Winter has now set in and it can be difficult during this season to keep our little ones' immune systems healthy and happy! Michele Wilson of Frankie Apothecary makes organic skincare products for babies' and children’s sensitive skin. She shares with us her experience and tips to help avoid some of the nasty bugs that pop up with the arrival of cooler weather.
Winter wellness by Michele Wilson
Winter is now here in all its wet, windy glory. Things in our whanau have changed so much since this time last year. Eva is now in school and Frankie is in preschool two days a week, which means more exposure to nasty bugs. Frankie Apothecary is keeping me occupied, and with Dad back on night shifts, we’re all a bit busier and more tired — so it’s really important to make sure we stay as well as we can this winter.
From experience, there is very little we can do to treat bugs and colds, so this year I’ve chosen to instead focus on keeping our immune systems in tip-top shape. Here are a few of the tweaks I’ve found work well for us recently.
Good quality sleep is one of the best ways to boost our immune systems. My children go to bed earlier in the winter months and enjoy a warm Epsom salt bath followed by a massage. A gentle massage before bed can be very effective for helping babies and young ones sleep deeper and longer. For my girls, having their little backs and chests massaged by mum has become a lovely nighttime ritual.
We also use our Frankie Apothecary Breathe Easy natural chest rub. It’s designed to help the whole family sleep deeply through the night, with an essential oil blend of eucalyptus, peppermint, cypress and lemon. Kanuka is included for its traditional use as a decongestant according to Rongoā Māori, and the organic beeswax and hemp seed oil base is incredibly moisturising.
As a family we stick to a very nutritious, non-processed diet, but I try to up the vitamin C and zinc-rich foods during winter. That means lots of leafy greens in smoothies, and lots of kiwifruit, oranges, lemons, grapefruit and feijoas in my daughters’ juice and snacks. Leftover dinner or warm vegetable-rich soups for breakfast is my best tip for getting extra veggies into little ones’ tummies. Where possible, we try to grow as much fresh veggies in our garden so these are easily accessible through the seasons.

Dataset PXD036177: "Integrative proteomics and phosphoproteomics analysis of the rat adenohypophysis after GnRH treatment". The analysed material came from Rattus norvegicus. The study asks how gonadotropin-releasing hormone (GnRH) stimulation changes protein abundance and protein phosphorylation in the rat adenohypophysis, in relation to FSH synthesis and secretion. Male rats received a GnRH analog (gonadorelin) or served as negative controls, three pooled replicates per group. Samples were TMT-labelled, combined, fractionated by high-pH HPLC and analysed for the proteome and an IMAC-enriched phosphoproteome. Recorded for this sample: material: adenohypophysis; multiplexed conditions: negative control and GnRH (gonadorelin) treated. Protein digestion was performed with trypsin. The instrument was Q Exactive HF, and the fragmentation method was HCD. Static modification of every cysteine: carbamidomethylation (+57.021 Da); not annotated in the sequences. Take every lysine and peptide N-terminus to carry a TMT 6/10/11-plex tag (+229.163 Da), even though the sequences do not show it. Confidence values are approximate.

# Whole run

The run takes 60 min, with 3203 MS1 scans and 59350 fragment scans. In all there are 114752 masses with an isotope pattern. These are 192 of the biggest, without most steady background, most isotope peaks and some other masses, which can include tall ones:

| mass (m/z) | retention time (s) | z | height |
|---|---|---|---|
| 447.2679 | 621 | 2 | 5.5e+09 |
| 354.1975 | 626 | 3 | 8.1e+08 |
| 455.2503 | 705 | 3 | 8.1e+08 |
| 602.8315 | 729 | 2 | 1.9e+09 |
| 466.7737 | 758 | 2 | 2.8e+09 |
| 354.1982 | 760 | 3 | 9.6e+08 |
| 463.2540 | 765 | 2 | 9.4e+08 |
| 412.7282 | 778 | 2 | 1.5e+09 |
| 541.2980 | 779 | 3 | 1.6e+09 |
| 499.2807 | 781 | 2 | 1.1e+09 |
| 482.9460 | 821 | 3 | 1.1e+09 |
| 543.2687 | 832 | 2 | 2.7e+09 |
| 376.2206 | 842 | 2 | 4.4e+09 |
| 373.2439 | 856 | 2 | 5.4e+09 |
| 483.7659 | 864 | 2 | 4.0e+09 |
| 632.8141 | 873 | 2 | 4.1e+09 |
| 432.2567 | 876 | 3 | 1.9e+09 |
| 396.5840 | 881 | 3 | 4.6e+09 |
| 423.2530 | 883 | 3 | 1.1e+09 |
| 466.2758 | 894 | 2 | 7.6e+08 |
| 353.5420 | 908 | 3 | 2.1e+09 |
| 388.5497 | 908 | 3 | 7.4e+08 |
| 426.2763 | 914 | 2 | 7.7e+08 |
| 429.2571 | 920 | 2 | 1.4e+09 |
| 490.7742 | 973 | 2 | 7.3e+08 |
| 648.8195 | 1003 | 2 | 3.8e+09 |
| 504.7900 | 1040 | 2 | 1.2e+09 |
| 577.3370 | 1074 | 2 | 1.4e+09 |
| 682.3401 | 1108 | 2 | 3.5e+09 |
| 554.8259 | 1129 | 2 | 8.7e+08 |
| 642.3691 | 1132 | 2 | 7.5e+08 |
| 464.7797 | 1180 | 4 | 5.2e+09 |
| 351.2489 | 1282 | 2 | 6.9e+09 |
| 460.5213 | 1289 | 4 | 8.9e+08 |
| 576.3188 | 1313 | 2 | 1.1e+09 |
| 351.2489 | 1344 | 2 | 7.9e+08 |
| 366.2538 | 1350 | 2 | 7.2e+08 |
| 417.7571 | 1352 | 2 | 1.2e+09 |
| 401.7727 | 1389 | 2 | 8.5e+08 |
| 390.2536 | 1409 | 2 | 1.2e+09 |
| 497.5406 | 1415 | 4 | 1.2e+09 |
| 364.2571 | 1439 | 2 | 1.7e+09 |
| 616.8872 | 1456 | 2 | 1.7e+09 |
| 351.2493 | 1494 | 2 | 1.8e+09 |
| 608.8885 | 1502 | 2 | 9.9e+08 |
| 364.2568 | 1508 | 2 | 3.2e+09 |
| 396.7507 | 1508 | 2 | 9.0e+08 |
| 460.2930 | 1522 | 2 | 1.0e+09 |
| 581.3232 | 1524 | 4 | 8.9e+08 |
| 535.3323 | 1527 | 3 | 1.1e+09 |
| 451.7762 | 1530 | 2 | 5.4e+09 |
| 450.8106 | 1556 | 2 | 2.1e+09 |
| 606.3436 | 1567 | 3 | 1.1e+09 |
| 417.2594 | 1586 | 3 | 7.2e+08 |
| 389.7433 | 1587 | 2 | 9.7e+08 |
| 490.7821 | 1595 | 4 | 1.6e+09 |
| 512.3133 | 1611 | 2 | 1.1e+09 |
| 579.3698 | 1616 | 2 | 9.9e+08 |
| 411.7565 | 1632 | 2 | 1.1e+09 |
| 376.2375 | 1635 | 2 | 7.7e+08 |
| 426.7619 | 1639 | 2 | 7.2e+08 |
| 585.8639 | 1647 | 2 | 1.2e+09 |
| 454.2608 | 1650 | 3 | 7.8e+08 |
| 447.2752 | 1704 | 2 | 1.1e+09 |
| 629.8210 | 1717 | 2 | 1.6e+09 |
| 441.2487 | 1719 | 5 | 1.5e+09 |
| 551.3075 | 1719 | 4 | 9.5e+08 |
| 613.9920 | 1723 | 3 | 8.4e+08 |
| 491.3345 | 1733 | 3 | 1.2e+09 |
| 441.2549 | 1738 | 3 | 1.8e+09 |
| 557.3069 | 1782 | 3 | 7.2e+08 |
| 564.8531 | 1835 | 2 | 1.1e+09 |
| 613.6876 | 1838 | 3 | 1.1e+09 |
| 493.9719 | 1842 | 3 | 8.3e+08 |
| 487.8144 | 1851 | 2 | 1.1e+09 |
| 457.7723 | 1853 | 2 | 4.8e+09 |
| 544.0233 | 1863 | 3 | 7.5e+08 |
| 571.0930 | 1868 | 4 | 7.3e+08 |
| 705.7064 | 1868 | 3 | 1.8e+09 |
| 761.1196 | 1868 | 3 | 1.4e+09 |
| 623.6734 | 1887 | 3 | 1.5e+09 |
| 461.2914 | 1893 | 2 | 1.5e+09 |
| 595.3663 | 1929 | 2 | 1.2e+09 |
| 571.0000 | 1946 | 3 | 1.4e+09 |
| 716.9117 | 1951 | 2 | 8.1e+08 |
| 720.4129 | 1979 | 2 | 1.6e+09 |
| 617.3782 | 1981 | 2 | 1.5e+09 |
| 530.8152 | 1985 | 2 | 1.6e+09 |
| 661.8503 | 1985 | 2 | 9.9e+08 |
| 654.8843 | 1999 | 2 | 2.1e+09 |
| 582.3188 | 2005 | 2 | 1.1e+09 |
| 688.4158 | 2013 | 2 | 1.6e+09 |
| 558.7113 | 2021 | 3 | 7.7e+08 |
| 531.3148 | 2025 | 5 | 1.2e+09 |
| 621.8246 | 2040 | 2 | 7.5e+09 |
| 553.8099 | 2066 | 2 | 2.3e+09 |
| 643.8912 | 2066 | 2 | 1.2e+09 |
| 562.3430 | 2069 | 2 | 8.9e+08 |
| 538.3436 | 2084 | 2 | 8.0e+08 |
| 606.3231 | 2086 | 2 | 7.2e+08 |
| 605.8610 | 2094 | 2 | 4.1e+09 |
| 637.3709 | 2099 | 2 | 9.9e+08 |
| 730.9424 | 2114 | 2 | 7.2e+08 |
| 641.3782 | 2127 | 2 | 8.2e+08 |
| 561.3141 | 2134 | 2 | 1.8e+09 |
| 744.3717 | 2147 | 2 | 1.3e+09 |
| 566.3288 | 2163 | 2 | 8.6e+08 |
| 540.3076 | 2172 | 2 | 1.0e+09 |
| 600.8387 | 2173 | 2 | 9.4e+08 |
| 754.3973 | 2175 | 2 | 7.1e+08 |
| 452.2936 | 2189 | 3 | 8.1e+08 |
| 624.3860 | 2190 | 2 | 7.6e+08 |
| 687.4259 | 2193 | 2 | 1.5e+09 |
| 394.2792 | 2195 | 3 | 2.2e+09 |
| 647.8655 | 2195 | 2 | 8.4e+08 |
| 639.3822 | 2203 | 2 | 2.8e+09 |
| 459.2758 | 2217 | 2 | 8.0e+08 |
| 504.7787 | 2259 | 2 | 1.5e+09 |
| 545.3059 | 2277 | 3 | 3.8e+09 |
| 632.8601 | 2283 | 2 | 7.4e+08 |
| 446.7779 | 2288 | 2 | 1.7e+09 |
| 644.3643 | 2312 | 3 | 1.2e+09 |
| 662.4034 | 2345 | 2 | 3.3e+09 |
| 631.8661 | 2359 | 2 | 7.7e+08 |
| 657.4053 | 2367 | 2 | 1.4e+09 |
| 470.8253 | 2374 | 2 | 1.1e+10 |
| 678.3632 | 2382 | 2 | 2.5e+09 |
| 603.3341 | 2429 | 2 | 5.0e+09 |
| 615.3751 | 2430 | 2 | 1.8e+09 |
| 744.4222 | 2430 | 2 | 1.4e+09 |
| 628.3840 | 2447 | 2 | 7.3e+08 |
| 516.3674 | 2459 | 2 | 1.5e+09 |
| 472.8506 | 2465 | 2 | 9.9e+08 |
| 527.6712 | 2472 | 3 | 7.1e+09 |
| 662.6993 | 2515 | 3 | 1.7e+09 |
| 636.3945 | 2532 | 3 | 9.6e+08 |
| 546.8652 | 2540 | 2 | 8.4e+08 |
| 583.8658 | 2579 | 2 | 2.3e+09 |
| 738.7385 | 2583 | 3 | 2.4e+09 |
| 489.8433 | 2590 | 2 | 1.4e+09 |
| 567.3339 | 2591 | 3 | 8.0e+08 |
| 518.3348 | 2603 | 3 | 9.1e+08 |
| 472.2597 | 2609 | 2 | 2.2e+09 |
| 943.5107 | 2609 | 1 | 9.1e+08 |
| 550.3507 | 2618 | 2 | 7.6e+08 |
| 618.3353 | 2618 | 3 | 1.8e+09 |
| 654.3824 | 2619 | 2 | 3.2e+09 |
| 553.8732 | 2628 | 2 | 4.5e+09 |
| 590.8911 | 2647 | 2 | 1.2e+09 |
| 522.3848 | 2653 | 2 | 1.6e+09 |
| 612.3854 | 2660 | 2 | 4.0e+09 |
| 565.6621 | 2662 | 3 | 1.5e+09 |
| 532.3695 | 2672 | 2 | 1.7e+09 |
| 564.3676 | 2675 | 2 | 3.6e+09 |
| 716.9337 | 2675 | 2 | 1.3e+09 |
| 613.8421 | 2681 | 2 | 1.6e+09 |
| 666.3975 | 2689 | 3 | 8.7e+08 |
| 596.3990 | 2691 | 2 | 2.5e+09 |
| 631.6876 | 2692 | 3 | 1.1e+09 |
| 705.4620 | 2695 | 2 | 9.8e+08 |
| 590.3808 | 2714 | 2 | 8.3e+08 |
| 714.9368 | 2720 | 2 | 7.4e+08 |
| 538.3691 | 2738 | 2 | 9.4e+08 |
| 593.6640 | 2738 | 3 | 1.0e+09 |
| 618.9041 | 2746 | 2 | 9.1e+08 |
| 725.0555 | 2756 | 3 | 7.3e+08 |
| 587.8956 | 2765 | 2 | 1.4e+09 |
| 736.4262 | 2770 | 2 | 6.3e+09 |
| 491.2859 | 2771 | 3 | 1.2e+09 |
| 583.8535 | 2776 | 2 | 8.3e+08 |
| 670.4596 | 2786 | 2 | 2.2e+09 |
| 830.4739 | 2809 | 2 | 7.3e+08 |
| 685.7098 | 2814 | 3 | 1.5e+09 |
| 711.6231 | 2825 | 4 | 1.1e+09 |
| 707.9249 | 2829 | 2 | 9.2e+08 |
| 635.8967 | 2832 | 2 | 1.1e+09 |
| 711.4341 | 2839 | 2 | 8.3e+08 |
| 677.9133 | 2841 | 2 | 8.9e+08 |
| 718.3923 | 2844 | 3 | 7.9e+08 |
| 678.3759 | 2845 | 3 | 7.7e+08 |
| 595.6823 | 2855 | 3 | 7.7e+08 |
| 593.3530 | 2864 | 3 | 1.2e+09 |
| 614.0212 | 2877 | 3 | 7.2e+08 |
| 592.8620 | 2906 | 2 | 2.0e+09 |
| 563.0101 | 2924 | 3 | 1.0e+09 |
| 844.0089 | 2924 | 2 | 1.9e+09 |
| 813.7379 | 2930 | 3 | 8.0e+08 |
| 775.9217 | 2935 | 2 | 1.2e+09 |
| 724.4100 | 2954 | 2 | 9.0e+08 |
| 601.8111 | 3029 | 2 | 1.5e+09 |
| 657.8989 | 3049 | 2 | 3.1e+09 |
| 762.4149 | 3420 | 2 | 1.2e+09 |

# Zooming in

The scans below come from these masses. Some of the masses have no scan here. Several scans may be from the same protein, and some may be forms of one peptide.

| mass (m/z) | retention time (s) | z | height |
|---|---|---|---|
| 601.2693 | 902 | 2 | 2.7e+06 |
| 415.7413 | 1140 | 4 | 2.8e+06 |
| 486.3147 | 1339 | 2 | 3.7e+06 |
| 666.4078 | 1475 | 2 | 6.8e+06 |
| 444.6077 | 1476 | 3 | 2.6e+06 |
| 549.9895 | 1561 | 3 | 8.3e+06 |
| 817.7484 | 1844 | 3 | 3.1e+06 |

Bone broth is an integral part of my family’s diet in winter and is a very economical way of getting in a super high dose of minerals. The glycine in bone broth has been shown to help promote a better night’s sleep, and is a powerful immune booster.
Frankie has drunk a warm mug of broth every morning since she was small. Eva is a wee bit fussier, so I add the broth to all of her meals and she’s none the wiser. Bone broth is also a powerful gut healing probiotic, and you will undoubtedly see improvements in your skin if you suffer with eczema in the colder months.
Kombucha is another great immune support, and we always have a batch fermenting in our home. In winter, we love adding lots of lemon and ginger.
While you can find both bone broth and kombucha at any good organic supermarket, they are very easy and economical to make at home. Like anything, it’s getting started which takes the most time and effort!
Our vitamin D levels drop in winter, and spending so much time cooped up inside, and in close proximity to others, is a recipe for bug catching.
Rugging up warm and heading out into nature for a family walk will increase levels of vitamin D and energy, support mindfulness and mental wellbeing, and will tire little ones out for another great night’s sleep!
If the weather really doesn't allow, we do some gentle yoga stretching together in the lounge, which usually leads to some pretty funny two-year-old copycat poses! Cosmic Kids Yoga has a lot of great videos to enjoy together.
There are a lot of excellent supplements for kids, but the only one that I currently give to my girls is a good quality fish oil. I love Nordic Naturals Children's Omega-3 DHA from 100% wild arctic cod, as it supports both cognitive development and immune function.